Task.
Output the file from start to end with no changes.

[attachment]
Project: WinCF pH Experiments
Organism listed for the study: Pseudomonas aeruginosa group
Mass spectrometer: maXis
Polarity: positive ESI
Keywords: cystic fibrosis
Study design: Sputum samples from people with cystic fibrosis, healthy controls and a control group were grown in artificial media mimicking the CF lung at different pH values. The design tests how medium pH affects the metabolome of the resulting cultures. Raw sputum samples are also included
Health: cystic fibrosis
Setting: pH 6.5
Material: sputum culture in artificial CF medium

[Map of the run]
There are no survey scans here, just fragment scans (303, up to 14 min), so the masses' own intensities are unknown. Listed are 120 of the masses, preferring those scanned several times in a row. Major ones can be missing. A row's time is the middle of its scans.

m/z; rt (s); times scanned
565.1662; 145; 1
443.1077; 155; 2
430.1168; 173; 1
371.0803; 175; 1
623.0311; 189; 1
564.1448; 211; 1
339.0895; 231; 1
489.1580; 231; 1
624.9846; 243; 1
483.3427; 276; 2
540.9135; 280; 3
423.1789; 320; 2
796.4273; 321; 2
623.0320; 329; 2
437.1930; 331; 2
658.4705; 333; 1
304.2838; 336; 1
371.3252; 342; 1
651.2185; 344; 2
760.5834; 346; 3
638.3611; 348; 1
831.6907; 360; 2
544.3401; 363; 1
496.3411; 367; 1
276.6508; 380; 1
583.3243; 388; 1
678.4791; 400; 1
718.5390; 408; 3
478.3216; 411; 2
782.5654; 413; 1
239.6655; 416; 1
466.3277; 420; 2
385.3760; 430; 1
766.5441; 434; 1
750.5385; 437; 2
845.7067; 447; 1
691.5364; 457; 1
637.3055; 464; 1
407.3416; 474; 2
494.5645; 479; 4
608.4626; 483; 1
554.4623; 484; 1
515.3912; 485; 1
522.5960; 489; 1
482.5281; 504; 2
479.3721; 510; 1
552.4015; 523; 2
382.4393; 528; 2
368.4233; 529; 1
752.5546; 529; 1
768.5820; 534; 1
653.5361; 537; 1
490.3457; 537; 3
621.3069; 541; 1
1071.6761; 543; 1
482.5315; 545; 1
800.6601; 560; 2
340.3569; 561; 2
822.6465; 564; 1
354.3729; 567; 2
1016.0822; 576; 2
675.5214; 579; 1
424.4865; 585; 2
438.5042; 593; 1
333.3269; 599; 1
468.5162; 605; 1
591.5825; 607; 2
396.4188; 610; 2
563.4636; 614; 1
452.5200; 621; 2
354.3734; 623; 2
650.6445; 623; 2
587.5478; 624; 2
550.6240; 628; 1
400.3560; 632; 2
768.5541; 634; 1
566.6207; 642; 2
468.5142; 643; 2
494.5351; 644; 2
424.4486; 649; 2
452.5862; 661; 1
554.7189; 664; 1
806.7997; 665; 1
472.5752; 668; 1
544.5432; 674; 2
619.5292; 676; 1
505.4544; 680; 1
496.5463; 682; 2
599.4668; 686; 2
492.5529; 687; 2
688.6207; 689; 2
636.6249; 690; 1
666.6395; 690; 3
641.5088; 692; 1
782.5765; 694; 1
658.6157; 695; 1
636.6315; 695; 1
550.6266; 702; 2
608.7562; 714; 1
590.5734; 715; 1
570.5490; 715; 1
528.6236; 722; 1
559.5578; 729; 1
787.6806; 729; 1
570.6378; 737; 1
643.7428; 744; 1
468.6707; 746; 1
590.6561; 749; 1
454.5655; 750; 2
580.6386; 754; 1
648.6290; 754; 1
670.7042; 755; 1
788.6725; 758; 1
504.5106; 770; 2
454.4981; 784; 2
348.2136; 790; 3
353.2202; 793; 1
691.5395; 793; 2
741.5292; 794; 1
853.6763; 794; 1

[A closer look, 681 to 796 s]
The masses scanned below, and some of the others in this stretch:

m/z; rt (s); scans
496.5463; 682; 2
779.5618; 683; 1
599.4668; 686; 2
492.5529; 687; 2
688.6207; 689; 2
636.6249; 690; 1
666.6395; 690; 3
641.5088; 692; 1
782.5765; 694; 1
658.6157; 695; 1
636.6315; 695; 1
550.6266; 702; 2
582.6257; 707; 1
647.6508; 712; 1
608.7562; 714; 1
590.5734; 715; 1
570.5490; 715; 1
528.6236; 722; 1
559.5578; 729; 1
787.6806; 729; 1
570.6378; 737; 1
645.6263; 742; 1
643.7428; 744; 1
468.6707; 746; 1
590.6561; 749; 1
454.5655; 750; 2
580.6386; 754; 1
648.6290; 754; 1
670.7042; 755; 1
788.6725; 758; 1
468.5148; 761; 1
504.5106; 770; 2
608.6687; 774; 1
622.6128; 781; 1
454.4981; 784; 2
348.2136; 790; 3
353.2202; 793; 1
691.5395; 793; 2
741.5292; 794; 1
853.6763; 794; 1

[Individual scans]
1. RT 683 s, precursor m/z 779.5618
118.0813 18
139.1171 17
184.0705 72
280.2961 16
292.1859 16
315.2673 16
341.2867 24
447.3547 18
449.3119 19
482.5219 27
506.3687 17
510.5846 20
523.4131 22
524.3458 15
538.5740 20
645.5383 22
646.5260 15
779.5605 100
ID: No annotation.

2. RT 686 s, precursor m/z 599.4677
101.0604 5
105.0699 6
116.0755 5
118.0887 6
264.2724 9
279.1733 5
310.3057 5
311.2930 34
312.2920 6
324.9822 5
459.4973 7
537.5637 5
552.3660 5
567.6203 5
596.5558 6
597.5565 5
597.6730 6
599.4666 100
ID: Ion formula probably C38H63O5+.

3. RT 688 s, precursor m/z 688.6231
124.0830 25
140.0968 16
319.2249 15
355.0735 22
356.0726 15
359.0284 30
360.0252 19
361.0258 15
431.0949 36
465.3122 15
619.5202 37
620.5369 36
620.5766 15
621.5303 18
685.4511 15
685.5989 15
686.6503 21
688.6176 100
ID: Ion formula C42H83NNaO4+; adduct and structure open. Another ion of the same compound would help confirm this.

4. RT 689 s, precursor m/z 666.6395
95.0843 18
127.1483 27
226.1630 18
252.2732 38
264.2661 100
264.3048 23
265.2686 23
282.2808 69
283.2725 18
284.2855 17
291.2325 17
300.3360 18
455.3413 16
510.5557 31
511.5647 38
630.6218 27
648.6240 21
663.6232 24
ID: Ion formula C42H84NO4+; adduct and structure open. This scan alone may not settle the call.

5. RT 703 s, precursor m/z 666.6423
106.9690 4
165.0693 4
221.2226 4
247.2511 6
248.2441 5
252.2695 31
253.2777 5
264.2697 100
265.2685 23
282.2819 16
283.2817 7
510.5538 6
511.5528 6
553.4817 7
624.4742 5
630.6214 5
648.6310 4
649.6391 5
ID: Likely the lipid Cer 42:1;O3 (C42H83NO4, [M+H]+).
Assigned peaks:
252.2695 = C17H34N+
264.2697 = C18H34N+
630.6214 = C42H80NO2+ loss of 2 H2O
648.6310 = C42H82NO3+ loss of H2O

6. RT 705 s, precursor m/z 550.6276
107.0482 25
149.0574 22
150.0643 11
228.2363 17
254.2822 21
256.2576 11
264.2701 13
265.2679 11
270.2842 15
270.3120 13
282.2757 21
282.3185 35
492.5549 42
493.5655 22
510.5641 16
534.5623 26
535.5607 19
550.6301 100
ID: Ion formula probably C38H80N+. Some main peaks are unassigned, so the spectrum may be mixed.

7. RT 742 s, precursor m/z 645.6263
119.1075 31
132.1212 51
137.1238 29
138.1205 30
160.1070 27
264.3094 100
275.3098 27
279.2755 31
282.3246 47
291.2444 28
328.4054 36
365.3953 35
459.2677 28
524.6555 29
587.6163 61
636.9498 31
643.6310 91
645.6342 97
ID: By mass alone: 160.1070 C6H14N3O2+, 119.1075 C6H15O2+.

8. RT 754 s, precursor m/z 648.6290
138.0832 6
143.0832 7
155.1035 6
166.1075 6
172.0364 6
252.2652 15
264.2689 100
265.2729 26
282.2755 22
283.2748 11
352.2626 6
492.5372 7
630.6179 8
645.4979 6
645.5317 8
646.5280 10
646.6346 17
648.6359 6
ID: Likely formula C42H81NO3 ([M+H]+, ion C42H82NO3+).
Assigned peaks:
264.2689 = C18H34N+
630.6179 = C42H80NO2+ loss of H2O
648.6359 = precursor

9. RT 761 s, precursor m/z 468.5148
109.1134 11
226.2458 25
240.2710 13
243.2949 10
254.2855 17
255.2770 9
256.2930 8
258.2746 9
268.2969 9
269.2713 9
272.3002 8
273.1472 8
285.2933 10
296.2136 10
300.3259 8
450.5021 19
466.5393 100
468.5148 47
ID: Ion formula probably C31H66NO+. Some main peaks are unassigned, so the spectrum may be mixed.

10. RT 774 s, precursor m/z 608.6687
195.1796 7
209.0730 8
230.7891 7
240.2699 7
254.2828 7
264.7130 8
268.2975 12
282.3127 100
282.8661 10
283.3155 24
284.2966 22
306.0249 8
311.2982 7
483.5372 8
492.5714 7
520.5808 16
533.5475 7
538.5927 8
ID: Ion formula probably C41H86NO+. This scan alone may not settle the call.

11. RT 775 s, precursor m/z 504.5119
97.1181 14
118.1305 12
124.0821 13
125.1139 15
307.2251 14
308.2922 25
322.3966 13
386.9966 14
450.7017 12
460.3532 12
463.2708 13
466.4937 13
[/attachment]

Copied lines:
Project: WinCF pH Experiments
Organism listed for the study: Pseudomonas aeruginosa group
Mass spectrometer: maXis
Polarity: positive ESI
Keywords: cystic fibrosis
Study design: Sputum samples from people with cystic fibrosis, healthy controls and a control group were grown in artificial media mimicking the CF lung at different pH values. The design tests how medium pH affects the metabolome of the resulting cultures. Raw sputum samples are also included
Health: cystic fibrosis
Setting: pH 6.5
Material: sputum culture in artificial CF medium

[Map of the run]
There are no survey scans here, just fragment scans (303, up to 14 min), so the masses' own intensities are unknown. Listed are 120 of the masses, preferring those scanned several times in a row. Major ones can be missing. A row's time is the middle of its scans.

m/z; rt (s); times scanned
565.1662; 145; 1
443.1077; 155; 2
430.1168; 173; 1
371.0803; 175; 1
623.0311; 189; 1
564.1448; 211; 1
339.0895; 231; 1
489.1580; 231; 1
624.9846; 243; 1
483.3427; 276; 2
540.9135; 280; 3
423.1789; 320; 2
796.4273; 321; 2
623.0320; 329; 2
437.1930; 331; 2
658.4705; 333; 1
304.2838; 336; 1
371.3252; 342; 1
651.2185; 344; 2
760.5834; 346; 3
638.3611; 348; 1
831.6907; 360; 2
544.3401; 363; 1
496.3411; 367; 1
276.6508; 380; 1
583.3243; 388; 1
678.4791; 400; 1
718.5390; 408; 3
478.3216; 411; 2
782.5654; 413; 1
239.6655; 416; 1
466.3277; 420; 2
385.3760; 430; 1
766.5441; 434; 1
750.5385; 437; 2
845.7067; 447; 1
691.5364; 457; 1
637.3055; 464; 1
407.3416; 474; 2
494.5645; 479; 4
608.4626; 483; 1
554.4623; 484; 1
515.3912; 485; 1
522.5960; 489; 1
482.5281; 504; 2
479.3721; 510; 1
552.4015; 523; 2
382.4393; 528; 2
368.4233; 529; 1
752.5546; 529; 1
768.5820; 534; 1
653.5361; 537; 1
490.3457; 537; 3
621.3069; 541; 1
1071.6761; 543; 1
482.5315; 545; 1
800.6601; 560; 2
340.3569; 561; 2
822.6465; 564; 1
354.3729; 567; 2
1016.0822; 576; 2
675.5214; 579; 1
424.4865; 585; 2
438.5042; 593; 1
333.3269; 599; 1
468.5162; 605; 1
591.5825; 607; 2
396.4188; 610; 2
563.4636; 614; 1
452.5200; 621; 2
354.3734; 623; 2
650.6445; 623; 2
587.5478; 624; 2
550.6240; 628; 1
400.3560; 632; 2
768.5541; 634; 1
566.6207; 642; 2
468.5142; 643; 2
494.5351; 644; 2
424.4486; 649; 2
452.5862; 661; 1
554.7189; 664; 1
806.7997; 665; 1
472.5752; 668; 1
544.5432; 674; 2
619.5292; 676; 1
505.4544; 680; 1
496.5463; 682; 2
599.4668; 686; 2
492.5529; 687; 2
688.6207; 689; 2
636.6249; 690; 1
666.6395; 690; 3
641.5088; 692; 1
782.5765; 694; 1
658.6157; 695; 1
636.6315; 695; 1
550.6266; 702; 2
608.7562; 714; 1
590.5734; 715; 1
570.5490; 715; 1
528.6236; 722; 1
559.5578; 729; 1
787.6806; 729; 1
570.6378; 737; 1
643.7428; 744; 1
468.6707; 746; 1
590.6561; 749; 1
454.5655; 750; 2
580.6386; 754; 1
648.6290; 754; 1
670.7042; 755; 1
788.6725; 758; 1
504.5106; 770; 2
454.4981; 784; 2
348.2136; 790; 3
353.2202; 793; 1
691.5395; 793; 2
741.5292; 794; 1
853.6763; 794; 1

[A closer look, 681 to 796 s]
The masses scanned below, and some of the others in this stretch:

m/z; rt (s); scans
496.5463; 682; 2
779.5618; 683; 1
599.4668; 686; 2
492.5529; 687; 2
688.6207; 689; 2
636.6249; 690; 1
666.6395; 690; 3
641.5088; 692; 1
782.5765; 694; 1
658.6157; 695; 1
636.6315; 695; 1
550.6266; 702; 2
582.6257; 707; 1
647.6508; 712; 1
608.7562; 714; 1
590.5734; 715; 1
570.5490; 715; 1
528.6236; 722; 1
559.5578; 729; 1
787.6806; 729; 1
570.6378; 737; 1
645.6263; 742; 1
643.7428; 744; 1
468.6707; 746; 1
590.6561; 749; 1
454.5655; 750; 2
580.6386; 754; 1
648.6290; 754; 1
670.7042; 755; 1
788.6725; 758; 1
468.5148; 761; 1
504.5106; 770; 2
608.6687; 774; 1
622.6128; 781; 1
454.4981; 784; 2
348.2136; 790; 3
353.2202; 793; 1
691.5395; 793; 2
741.5292; 794; 1
853.6763; 794; 1

[Individual scans]
1. RT 683 s, precursor m/z 779.5618
118.0813 18
139.1171 17
184.0705 72
280.2961 16
292.1859 16
315.2673 16
341.2867 24
447.3547 18
449.3119 19
482.5219 27
506.3687 17
510.5846 20
523.4131 22
524.3458 15
538.5740 20
645.5383 22
646.5260 15
779.5605 100
ID: No annotation.

2. RT 686 s, precursor m/z 599.4677
101.0604 5
105.0699 6
116.0755 5
118.0887 6
264.2724 9
279.1733 5
310.3057 5
311.2930 34
312.2920 6
324.9822 5
459.4973 7
537.5637 5
552.3660 5
567.6203 5
596.5558 6
597.5565 5
597.6730 6
599.4666 100
ID: Ion formula probably C38H63O5+.

3. RT 688 s, precursor m/z 688.6231
124.0830 25
140.0968 16
319.2249 15
355.0735 22
356.0726 15
359.0284 30
360.0252 19
361.0258 15
431.0949 36
465.3122 15
619.5202 37
620.5369 36
620.5766 15
621.5303 18
685.4511 15
685.5989 15
686.6503 21
688.6176 100
ID: Ion formula C42H83NNaO4+; adduct and structure open. Another ion of the same compound would help confirm this.

4. RT 689 s, precursor m/z 666.6395
95.0843 18
127.1483 27
226.1630 18
252.2732 38
264.2661 100
264.3048 23
265.2686 23
282.2808 69
283.2725 18
284.2855 17
291.2325 17
300.3360 18
455.3413 16
510.5557 31
511.5647 38
630.6218 27
648.6240 21
663.6232 24
ID: Ion formula C42H84NO4+; adduct and structure open. This scan alone may not settle the call.

5. RT 703 s, precursor m/z 666.6423
106.9690 4
165.0693 4
221.2226 4
247.2511 6
248.2441 5
252.2695 31
253.2777 5
264.2697 100
265.2685 23
282.2819 16
283.2817 7
510.5538 6
511.5528 6
553.4817 7
624.4742 5
630.6214 5
648.6310 4
649.6391 5
ID: Likely the lipid Cer 42:1;O3 (C42H83NO4, [M+H]+).
Assigned peaks:
252.2695 = C17H34N+
264.2697 = C18H34N+
630.6214 = C42H80NO2+ loss of 2 H2O
648.6310 = C42H82NO3+ loss of H2O

6. RT 705 s, precursor m/z 550.6276
107.0482 25
149.0574 22
150.0643 11
228.2363 17
254.2822 21
256.2576 11
264.2701 13
265.2679 11
270.2842 15
270.3120 13
282.2757 21
282.3185 35
492.5549 42
493.5655 22
510.5641 16
534.5623 26
535.5607 19
550.6301 100
ID: Ion formula probably C38H80N+. Some main peaks are unassigned, so the spectrum may be mixed.

7. RT 742 s, precursor m/z 645.6263
119.1075 31
132.1212 51
137.1238 29
138.1205 30
160.1070 27
264.3094 100
275.3098 27
279.2755 31
282.3246 47
291.2444 28
328.4054 36
365.3953 35
459.2677 28
524.6555 29
587.6163 61
636.9498 31
643.6310 91
645.6342 97
ID: By mass alone: 160.1070 C6H14N3O2+, 119.1075 C6H15O2+.

8. RT 754 s, precursor m/z 648.6290
138.0832 6
143.0832 7
155.1035 6
166.1075 6
172.0364 6
252.2652 15
264.2689 100
265.2729 26
282.2755 22
283.2748 11
352.2626 6
492.5372 7
630.6179 8
645.4979 6
645.5317 8
646.5280 10
646.6346 17
648.6359 6
ID: Likely formula C42H81NO3 ([M+H]+, ion C42H82NO3+).
Assigned peaks:
264.2689 = C18H34N+
630.6179 = C42H80NO2+ loss of H2O
648.6359 = precursor

9. RT 761 s, precursor m/z 468.5148
109.1134 11
226.2458 25
240.2710 13
243.2949 10
254.2855 17
255.2770 9
256.2930 8
258.2746 9
268.2969 9
269.2713 9
272.3002 8
273.1472 8
285.2933 10
296.2136 10
300.3259 8
450.5021 19
466.5393 100
468.5148 47
ID: Ion formula probably C31H66NO+. Some main peaks are unassigned, so the spectrum may be mixed.

10. RT 774 s, precursor m/z 608.6687
195.1796 7
209.0730 8
230.7891 7
240.2699 7
254.2828 7
264.7130 8
268.2975 12
282.3127 100
282.8661 10
283.3155 24
284.2966 22
306.0249 8
311.2982 7
483.5372 8
492.5714 7
520.5808 16
533.5475 7
538.5927 8
ID: Ion formula probably C41H86NO+. This scan alone may not settle the call.

11. RT 775 s, precursor m/z 504.5119
97.1181 14
118.1305 12
124.0821 13
125.1139 15
307.2251 14
308.2922 25
322.3966 13
386.9966 14
450.7017 12
460.3532 12
463.2708 13
466.4937 13